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A summary of where things stand in the banking crisis:
The Fed: “Banks are fine.”
The Treasury: “Banks are fine.”
The banks: “We’re fine.”
Wall Street: “Everybody sell, the banks are on fire!”
Here’s the deal: When Silicon Valley Bank crumbled on March 10, it was a Main Street problem — scared depositors rushed to pull out their money, and the bank ran out of cash. A classic bank run.
Seven weeks later, despite the government’s intervention to backstop depositors and extend credit to banks, the panic has taken root on Wall Street, which is now feeding on its own anxiety.
“We’re seeing a lot of concern here that something’s about to break,” Ed Moya, a senior market analyst with Oanda, told me. “This contagion fear has not eased up whatsoever.”
How a Main Street bank run infects Wall Street
After First Republic on Monday became the third US lender to fail this year, investors shifted their angst toward PacWest Bancorp, yet another regional California lender, whose share price was cut in half Thursday after it confirmed it was “exploring strategic options” (read: seeking a buyer, stat).
Western Alliance was also flagging Thursday after the Financial Times reported that the bank was exploring a sale. The Arizona lender denied the report, helping its stock pare some losses. It was still down 33% midday in New York, and has lost more than 65% of its value this year.
Similarly, southeastern regional bank First Horizon was teetering, having scrapped a $13 billion merger with Canada’s TD bank.
While this latest crop of regional banks bears some similarities to the three that failed this year, they don’t appear to have the same reliance on uninsured deposits that got the others in trouble.
PacWest reported Thursday that withdrawals had slowed and that 75% of its deposits were insured and the bank remained flush with cash.
“The bank has not experienced out-of-the-ordinary deposit flows following the sale of First Republic Bank and other news,” it said. “Our cash and available liquidity remains solid and exceeded our uninsured deposits, representing 188%.”
In normal times, those numbers might have alleviated investors’ fears, Moya said. But these aren’t normal times.
“Even if the the numbers don’t look that bad, once the market has its eyes on you, it’s game over,” he said.
That market pessimism was echoed by Bill Ackman, the billionaire investor, who tweeted Thursday that regional banks broadly are in trouble.
“Confidence in a financial institution is built over decades and destroyed in days,” he wrote. “As each domino falls, the next weakest bank begins to wobble.”
What’s the fix?
Ackman and others have been arguing for the government to step in and lift the limit on deposit insurance, which currently tops out at $250,000 — a fraction of what some businesses must hold in their balances to run their day-to-day operations.
But such a change would require bipartisan support in Congress. And no rational market players are holding their breath for that.
Banks are also contending with a potential recession and more interest rate hikes from the Fed. But one giant psychological barrier could be overcome if America alleviates its debt ceiling crisis.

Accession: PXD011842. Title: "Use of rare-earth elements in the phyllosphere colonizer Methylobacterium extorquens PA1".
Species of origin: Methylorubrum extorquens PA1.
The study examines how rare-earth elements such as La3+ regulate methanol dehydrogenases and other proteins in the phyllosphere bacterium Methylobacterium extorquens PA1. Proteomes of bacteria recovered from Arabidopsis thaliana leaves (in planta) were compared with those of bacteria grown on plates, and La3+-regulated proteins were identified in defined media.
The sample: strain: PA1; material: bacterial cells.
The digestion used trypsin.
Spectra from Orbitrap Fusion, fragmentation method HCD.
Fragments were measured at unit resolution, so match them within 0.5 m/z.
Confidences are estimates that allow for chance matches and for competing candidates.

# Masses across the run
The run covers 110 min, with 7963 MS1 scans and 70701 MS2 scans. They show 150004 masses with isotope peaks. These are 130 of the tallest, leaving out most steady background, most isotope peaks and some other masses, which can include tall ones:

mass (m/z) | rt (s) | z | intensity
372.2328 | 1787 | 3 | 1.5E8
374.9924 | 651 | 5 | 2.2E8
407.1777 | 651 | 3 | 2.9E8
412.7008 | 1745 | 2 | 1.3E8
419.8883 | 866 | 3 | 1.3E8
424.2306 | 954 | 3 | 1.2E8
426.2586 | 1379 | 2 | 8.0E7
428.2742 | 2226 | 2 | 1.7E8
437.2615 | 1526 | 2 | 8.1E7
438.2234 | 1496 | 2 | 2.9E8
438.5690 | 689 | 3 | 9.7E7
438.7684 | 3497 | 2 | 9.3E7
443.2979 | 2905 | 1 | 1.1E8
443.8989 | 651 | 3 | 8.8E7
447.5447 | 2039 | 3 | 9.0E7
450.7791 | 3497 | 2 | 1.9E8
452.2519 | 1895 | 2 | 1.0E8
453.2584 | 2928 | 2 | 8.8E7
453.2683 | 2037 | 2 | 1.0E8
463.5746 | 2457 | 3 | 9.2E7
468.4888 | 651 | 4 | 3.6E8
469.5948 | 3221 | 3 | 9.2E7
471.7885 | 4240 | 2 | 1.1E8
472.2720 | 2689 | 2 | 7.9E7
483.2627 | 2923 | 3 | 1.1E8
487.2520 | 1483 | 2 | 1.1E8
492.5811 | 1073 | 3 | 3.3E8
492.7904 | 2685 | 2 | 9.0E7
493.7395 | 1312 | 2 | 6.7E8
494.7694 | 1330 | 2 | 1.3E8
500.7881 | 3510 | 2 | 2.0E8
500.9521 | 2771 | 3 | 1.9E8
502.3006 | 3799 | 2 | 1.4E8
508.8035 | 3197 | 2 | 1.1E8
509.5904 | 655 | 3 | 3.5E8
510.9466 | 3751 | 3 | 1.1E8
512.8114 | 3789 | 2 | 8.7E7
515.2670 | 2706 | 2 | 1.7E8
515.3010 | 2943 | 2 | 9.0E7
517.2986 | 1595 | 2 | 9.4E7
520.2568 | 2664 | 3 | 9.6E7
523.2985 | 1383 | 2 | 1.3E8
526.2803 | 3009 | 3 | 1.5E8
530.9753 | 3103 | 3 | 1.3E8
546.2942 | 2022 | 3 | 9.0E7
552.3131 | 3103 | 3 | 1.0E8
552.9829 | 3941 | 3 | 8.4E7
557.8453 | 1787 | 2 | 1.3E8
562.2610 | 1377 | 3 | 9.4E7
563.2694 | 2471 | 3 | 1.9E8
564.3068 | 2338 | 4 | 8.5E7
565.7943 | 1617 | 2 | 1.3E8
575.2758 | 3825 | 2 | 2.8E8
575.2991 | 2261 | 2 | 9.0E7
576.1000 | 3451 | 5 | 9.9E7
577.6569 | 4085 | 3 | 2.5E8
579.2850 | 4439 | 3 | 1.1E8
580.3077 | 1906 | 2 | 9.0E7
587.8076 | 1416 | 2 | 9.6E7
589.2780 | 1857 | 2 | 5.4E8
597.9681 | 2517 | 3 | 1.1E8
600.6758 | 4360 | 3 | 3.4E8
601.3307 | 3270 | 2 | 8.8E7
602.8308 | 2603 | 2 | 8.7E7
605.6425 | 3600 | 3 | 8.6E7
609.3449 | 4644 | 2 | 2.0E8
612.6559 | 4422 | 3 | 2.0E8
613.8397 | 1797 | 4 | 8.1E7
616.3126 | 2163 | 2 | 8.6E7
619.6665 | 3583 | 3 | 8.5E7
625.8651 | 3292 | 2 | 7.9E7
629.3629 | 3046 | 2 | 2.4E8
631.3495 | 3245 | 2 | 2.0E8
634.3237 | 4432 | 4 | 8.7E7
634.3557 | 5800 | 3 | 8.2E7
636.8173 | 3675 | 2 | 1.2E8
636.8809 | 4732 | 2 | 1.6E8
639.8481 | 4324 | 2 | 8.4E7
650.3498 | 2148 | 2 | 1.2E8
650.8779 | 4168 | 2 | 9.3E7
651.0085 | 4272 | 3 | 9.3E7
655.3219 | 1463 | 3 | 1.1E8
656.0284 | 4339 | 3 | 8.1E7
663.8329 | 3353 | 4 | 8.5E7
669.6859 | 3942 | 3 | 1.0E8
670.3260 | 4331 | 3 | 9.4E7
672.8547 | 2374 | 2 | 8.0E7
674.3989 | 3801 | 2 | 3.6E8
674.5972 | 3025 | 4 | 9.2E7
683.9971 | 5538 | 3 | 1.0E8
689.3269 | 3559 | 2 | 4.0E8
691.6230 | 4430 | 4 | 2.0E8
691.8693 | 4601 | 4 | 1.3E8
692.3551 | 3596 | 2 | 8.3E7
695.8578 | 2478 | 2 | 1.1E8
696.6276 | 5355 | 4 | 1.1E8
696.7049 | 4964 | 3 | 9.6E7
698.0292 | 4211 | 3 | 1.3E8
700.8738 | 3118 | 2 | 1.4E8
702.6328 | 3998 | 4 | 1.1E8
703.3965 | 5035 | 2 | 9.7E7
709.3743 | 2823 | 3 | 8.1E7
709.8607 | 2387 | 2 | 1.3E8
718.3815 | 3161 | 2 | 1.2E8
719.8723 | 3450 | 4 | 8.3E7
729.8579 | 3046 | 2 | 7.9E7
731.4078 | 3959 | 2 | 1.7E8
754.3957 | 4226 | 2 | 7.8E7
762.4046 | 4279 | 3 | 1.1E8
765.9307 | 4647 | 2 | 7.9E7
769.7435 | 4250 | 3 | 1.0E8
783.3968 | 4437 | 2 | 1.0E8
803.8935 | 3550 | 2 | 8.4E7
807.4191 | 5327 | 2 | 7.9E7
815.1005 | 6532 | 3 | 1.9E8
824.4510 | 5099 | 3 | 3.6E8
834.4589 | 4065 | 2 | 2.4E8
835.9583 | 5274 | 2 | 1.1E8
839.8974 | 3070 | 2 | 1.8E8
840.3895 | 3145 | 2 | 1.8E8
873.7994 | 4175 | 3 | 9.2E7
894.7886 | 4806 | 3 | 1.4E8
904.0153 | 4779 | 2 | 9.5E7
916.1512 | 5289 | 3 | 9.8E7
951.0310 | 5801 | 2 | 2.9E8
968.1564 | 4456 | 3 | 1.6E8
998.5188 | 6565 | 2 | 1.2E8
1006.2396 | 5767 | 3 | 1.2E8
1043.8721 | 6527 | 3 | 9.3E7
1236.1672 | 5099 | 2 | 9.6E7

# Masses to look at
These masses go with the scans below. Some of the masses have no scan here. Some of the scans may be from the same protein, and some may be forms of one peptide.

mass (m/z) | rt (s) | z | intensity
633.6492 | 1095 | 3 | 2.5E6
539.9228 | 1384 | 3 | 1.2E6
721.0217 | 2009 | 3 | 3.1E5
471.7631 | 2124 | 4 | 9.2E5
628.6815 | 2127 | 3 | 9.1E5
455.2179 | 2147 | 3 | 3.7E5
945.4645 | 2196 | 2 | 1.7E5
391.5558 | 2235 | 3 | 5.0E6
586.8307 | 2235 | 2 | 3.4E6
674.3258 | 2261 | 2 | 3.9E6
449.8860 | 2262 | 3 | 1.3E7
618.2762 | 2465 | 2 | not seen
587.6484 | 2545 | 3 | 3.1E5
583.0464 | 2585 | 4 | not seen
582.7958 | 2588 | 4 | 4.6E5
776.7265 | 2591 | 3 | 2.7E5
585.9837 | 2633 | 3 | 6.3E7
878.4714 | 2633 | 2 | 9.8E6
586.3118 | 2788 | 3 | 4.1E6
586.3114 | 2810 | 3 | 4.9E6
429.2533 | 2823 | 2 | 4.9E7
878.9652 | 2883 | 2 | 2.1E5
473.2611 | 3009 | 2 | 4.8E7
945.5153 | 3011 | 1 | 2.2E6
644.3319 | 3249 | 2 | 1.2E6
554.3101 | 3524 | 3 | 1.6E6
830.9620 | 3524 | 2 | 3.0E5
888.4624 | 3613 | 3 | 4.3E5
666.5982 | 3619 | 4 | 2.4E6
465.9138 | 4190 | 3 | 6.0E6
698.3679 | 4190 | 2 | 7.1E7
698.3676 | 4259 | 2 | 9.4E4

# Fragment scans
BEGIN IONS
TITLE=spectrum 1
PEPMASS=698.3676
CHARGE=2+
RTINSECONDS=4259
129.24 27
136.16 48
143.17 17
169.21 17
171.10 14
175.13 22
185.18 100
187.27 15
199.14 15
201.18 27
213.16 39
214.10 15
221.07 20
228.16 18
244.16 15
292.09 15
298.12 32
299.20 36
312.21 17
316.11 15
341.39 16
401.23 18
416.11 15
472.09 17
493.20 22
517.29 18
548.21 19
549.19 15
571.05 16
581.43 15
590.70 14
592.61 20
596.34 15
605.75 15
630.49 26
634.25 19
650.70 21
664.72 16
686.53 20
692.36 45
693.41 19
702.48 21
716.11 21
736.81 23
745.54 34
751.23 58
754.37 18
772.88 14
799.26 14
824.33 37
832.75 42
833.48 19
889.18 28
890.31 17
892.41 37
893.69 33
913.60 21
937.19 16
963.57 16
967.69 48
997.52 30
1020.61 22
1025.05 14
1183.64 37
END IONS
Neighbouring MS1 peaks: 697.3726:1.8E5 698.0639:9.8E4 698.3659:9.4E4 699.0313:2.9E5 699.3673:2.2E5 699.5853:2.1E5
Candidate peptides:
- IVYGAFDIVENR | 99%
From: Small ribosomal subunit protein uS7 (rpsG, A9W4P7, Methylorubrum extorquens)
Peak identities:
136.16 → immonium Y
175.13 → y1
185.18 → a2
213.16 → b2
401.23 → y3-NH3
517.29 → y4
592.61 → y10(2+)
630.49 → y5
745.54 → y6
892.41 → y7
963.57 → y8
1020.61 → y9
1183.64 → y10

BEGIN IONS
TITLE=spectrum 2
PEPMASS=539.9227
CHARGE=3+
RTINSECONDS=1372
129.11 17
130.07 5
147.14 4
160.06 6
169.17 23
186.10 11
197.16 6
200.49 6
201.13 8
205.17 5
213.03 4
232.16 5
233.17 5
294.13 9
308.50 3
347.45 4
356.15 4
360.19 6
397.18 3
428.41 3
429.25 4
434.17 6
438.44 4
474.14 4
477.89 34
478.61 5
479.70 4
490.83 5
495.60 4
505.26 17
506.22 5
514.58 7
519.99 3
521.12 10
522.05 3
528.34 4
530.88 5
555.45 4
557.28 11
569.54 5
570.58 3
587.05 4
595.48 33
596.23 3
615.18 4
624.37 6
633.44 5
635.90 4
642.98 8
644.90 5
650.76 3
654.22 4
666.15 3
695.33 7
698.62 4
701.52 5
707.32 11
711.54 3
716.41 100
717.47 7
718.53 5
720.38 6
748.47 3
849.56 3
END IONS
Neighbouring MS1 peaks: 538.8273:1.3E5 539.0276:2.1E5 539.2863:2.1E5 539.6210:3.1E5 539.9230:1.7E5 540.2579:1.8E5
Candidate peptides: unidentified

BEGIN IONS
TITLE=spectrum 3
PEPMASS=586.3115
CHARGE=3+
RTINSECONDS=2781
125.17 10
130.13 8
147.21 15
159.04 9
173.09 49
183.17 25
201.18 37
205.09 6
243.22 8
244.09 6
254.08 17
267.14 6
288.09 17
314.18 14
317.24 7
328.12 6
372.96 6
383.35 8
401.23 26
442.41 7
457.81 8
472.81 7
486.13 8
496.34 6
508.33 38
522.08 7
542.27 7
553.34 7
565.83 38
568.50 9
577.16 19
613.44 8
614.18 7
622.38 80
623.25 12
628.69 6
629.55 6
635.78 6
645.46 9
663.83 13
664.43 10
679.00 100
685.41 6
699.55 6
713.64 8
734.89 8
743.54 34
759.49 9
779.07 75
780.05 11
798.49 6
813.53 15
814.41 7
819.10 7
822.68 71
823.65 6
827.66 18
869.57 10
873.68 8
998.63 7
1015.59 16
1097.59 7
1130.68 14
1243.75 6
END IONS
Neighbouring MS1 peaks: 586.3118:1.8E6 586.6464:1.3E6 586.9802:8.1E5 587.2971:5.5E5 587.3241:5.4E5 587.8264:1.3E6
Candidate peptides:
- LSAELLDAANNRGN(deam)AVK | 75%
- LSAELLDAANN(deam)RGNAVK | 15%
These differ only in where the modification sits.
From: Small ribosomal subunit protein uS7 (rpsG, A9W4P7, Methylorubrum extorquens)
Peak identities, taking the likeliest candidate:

Earlier this week, Treasury Secretary Janet Yellen warned that the government would hit the debt ceiling on or around June 1 unless Congress raises its borrowing authority. It’s hard to overstate how catastrophic the result of default would be — think 2008 global financial meltdown, or quite possibly worse.
The debt ceiling is the biggest question right now for markets.
“Is it a 90% probability that we’re not going to default? Yes. But given the players that are involved, I’m still concerned,” Moya said.
How does this all end?
Without a miracle from DC, the outlook for regional banks is not great.
There is so much pessimism percolating on Wall Street, smaller banks are going to get crushed. PacWest isn’t hurting because it made bad bets or mismanaged its company — it’s just the next one on the list, analysts say.
Gutting regional banks would have massive implications for the US economy, as those smaller operations tend to offer businesses sector-specific expertise that they can’t get from Wall Street power players like JPMorgan Chase or Bank of America.
Consolidation is particularly risky at this moment in America, when the Biden administration is trying to bolster manufacturing and domestic supply chains.
“We’re trying to revive the productive sectors of the economy, as distinguished from the financialized sectors of the economy,” said Robert Hockett, a law professor and expert on public finance at Cornell University. “And at the core of all of that is regional banking sector … Wall Street banks are much more focused on the global economy, much more focused speculation of various kinds.”
That sector specificity, Hockett notes, creates the dilemma we’re seeing now: Almost by definition, those specialized lenders are not as diversified in their holdings. Many have loaded up on Treasuries, which, ironically “are the most boring of all possible investments.”
Another problem: Who wants to buy a struggling bank, even at a discount, if you can get it for pennies on the dollar after it fails — complete with a guarantee against losses, backed by Uncle Sam?
That means we can expect more bank failures, and more Wall Street panic, in the weeks and months ahead.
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